General Allen replied, when asked on Thursday at the Aspen Security Forum in Colorado whether a no-fly zone was part of the deal with Turkey, saying that “No. It was not part of the discussion,” the NYT report also stated. Allen did not answer other questions connected to the agreement referring to officials in Washington.

The officials at Washington commented on the Turkish condition of a safe zone saying that the Turks have dropped it at least for now because ISIS threat to Turkey has been growing as Assad’s control over territory in Syria has weakened in the favour of the group, the newspaper also reported.

Hurriyet’s sources have indicated that the coalition forces will coordinate the use of the Incirlik base with Turkish Air Forces and “when needed,” the Turkish jets might also participate in the missions carrying out against ISIS.

Turkey has already begun an air bombardment against ISIS after the group attacked Turkish troops killing one Turkish soldier in the southern district of Elbeyli near Syrian border.

Turkey will also support coalition attacks by its artillery corps “if regarded necessary,” the newspaper stated.

The agreement has no direct intention against the PYD, but if the group does not attend Turkish concerns regarding the territorial integrity of Syria and demographic changes in northern Syria, then, Turkey can intervene to prevent the PYD activities, the report also said.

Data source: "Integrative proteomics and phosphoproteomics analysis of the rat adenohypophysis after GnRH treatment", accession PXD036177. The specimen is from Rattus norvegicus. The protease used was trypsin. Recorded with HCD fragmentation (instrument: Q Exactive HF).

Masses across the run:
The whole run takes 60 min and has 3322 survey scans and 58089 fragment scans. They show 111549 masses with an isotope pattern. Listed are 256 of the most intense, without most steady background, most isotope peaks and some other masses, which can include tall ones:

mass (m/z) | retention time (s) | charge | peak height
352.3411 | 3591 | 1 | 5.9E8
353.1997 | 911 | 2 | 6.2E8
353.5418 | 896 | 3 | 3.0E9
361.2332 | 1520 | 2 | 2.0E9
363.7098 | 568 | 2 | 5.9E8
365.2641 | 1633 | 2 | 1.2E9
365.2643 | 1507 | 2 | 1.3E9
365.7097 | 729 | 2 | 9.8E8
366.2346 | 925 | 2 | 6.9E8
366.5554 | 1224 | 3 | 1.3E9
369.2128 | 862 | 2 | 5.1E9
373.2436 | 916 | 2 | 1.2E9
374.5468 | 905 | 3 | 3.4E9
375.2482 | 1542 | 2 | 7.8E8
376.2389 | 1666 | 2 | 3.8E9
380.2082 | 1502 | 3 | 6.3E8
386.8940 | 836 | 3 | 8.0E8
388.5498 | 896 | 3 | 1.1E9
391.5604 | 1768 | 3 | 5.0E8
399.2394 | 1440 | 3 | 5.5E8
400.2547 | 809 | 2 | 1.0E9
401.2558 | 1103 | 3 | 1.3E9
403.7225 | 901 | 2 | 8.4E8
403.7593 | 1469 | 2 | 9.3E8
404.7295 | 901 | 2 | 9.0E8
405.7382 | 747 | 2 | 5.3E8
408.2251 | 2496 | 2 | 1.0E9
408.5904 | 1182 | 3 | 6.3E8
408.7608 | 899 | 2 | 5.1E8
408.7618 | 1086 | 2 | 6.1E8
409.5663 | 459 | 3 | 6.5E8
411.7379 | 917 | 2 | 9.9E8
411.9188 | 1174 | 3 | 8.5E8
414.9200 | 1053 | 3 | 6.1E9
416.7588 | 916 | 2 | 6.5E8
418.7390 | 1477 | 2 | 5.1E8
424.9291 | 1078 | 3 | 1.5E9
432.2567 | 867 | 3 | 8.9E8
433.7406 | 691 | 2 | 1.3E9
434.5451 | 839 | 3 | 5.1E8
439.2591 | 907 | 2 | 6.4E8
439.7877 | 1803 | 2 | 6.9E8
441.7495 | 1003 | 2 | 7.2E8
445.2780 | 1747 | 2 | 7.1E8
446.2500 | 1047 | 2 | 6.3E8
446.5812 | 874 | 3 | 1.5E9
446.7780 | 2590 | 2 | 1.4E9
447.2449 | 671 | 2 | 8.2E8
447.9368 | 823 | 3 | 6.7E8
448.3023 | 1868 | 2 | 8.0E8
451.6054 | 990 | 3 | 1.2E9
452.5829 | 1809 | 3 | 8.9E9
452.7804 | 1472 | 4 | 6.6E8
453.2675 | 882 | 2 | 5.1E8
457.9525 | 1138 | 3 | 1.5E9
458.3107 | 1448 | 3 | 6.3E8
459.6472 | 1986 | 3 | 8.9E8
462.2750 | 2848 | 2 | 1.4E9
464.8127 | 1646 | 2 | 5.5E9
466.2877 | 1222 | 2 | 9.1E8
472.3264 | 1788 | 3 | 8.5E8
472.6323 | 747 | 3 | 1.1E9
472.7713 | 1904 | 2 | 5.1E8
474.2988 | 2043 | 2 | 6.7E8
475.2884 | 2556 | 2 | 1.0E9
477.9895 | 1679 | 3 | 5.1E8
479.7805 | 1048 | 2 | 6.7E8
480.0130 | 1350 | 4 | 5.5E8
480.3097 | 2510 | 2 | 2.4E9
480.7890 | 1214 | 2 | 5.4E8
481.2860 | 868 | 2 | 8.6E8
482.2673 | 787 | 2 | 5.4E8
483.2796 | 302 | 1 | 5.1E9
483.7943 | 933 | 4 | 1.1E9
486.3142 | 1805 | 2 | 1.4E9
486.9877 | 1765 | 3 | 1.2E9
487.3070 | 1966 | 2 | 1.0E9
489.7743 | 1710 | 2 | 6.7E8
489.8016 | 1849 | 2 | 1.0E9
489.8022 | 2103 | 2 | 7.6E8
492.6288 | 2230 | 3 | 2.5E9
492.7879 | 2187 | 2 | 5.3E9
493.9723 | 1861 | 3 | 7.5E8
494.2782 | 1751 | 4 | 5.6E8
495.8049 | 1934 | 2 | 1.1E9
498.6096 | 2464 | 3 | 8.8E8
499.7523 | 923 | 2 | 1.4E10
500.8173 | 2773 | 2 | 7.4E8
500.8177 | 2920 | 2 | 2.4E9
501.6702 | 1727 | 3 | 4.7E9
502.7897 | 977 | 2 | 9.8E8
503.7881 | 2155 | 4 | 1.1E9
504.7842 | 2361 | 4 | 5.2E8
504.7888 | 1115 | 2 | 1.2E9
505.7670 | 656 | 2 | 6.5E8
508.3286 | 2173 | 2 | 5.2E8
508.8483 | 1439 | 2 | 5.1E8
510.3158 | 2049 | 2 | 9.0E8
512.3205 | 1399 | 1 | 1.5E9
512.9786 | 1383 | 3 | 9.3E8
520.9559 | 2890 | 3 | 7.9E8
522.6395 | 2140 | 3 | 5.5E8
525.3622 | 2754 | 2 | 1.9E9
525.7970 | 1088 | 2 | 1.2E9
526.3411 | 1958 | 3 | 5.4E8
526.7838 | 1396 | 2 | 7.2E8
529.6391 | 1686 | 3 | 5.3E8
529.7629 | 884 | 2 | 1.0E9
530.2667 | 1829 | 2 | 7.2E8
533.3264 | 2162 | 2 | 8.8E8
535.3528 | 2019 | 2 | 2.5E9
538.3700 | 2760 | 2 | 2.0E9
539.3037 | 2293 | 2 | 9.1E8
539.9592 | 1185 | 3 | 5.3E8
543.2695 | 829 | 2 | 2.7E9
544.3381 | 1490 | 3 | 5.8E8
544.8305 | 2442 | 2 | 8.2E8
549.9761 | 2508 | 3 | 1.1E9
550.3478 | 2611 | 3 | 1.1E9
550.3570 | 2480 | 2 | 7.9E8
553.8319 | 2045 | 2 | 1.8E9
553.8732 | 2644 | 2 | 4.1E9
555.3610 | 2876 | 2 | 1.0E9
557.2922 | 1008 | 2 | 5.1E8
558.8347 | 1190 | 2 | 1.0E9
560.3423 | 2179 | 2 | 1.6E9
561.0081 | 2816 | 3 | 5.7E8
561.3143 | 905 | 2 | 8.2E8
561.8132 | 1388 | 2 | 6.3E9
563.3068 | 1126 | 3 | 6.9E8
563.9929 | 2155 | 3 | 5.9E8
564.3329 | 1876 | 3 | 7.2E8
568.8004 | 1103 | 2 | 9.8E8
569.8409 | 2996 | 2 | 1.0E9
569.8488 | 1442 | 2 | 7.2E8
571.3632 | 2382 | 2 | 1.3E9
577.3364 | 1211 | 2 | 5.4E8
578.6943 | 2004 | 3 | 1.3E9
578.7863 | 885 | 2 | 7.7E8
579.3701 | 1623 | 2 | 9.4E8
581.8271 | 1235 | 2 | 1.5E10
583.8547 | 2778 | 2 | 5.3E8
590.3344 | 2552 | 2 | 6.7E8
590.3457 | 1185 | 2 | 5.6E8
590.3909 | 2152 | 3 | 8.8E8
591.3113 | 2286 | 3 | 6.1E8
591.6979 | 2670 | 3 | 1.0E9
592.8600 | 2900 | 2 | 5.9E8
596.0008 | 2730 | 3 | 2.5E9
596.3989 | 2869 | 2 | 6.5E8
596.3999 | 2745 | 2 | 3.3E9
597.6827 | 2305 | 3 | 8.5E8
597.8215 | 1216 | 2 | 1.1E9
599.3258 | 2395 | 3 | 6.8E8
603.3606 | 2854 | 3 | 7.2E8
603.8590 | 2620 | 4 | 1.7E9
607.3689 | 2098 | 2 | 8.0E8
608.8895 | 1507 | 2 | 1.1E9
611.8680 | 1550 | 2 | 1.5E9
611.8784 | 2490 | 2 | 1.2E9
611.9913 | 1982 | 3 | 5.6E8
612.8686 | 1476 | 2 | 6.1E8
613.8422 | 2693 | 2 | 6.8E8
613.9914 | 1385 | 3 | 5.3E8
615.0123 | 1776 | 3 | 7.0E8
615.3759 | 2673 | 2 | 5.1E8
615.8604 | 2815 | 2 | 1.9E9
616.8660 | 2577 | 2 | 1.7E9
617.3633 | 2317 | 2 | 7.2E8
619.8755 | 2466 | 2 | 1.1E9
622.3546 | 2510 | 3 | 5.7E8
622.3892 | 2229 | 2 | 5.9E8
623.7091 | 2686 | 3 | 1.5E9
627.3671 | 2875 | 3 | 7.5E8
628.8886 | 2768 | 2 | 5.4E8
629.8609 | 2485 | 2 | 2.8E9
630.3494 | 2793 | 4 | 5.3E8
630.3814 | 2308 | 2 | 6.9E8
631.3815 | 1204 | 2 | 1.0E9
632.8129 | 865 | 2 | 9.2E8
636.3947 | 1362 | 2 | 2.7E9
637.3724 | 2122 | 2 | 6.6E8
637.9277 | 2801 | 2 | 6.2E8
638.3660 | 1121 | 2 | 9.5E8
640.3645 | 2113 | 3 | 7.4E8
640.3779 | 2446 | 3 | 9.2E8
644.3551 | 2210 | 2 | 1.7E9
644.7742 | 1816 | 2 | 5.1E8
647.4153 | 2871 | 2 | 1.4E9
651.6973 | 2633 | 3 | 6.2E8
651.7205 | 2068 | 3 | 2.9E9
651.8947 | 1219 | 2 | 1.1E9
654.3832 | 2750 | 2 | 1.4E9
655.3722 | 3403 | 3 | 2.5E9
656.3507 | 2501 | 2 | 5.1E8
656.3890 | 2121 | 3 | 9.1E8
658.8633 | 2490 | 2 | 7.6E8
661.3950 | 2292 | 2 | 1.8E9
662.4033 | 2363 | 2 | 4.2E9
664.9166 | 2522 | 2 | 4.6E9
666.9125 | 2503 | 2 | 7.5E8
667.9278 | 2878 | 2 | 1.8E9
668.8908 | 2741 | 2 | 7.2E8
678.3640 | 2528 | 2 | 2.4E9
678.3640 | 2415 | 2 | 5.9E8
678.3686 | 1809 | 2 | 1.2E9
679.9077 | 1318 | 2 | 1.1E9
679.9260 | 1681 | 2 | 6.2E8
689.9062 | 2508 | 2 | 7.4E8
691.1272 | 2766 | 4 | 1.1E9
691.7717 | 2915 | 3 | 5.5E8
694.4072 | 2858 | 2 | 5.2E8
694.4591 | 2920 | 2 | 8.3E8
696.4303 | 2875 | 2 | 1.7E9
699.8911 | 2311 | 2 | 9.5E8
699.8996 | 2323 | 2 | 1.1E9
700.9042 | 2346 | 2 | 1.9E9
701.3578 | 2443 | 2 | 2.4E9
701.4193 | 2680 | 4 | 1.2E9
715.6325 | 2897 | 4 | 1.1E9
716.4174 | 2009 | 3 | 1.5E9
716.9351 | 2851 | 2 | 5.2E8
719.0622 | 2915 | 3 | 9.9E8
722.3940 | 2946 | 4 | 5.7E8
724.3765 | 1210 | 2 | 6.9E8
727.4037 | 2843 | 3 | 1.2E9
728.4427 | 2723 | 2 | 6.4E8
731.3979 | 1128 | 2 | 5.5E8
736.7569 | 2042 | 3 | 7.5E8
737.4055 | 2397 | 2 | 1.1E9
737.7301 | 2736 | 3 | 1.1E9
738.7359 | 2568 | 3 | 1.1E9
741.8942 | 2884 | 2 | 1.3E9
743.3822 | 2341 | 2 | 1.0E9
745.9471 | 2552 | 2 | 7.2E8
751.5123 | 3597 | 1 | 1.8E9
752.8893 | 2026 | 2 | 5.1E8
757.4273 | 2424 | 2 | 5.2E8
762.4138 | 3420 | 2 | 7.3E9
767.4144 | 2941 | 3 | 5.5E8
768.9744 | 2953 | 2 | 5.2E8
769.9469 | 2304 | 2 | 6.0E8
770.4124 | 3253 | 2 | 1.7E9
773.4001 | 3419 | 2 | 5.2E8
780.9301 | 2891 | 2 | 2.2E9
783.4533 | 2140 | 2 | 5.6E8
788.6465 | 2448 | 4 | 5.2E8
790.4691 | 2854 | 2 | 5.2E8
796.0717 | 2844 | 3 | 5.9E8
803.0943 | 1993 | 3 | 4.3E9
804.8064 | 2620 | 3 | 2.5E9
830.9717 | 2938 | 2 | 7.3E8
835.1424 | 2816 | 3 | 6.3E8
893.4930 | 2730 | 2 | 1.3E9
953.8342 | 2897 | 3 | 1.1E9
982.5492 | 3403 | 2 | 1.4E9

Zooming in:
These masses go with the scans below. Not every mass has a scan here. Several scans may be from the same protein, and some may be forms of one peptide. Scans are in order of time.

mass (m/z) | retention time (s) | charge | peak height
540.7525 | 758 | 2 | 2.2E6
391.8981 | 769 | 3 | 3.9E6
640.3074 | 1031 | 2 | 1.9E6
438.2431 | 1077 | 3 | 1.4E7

The PYD was able to join the Kobani and Jazira “cantons,” by capturing the district of Tal Abyad on June 15 and now the Kurdish group controls most of the Syria’s border with Turkey.

The group is considered by Turkey as the Syrian affiliate of the outlawed PKK.

The WP commented on the latest Turkish position saying that, “By aligning more closely with the U.S.-led coalition, Turkey may be seeking to forestall further Kurdish gains in the eastern border region and secure more robust support for the Syrian rebels in the west than would have been possible had it remained on the sidelines of the fight.”

TRTWorld and agencies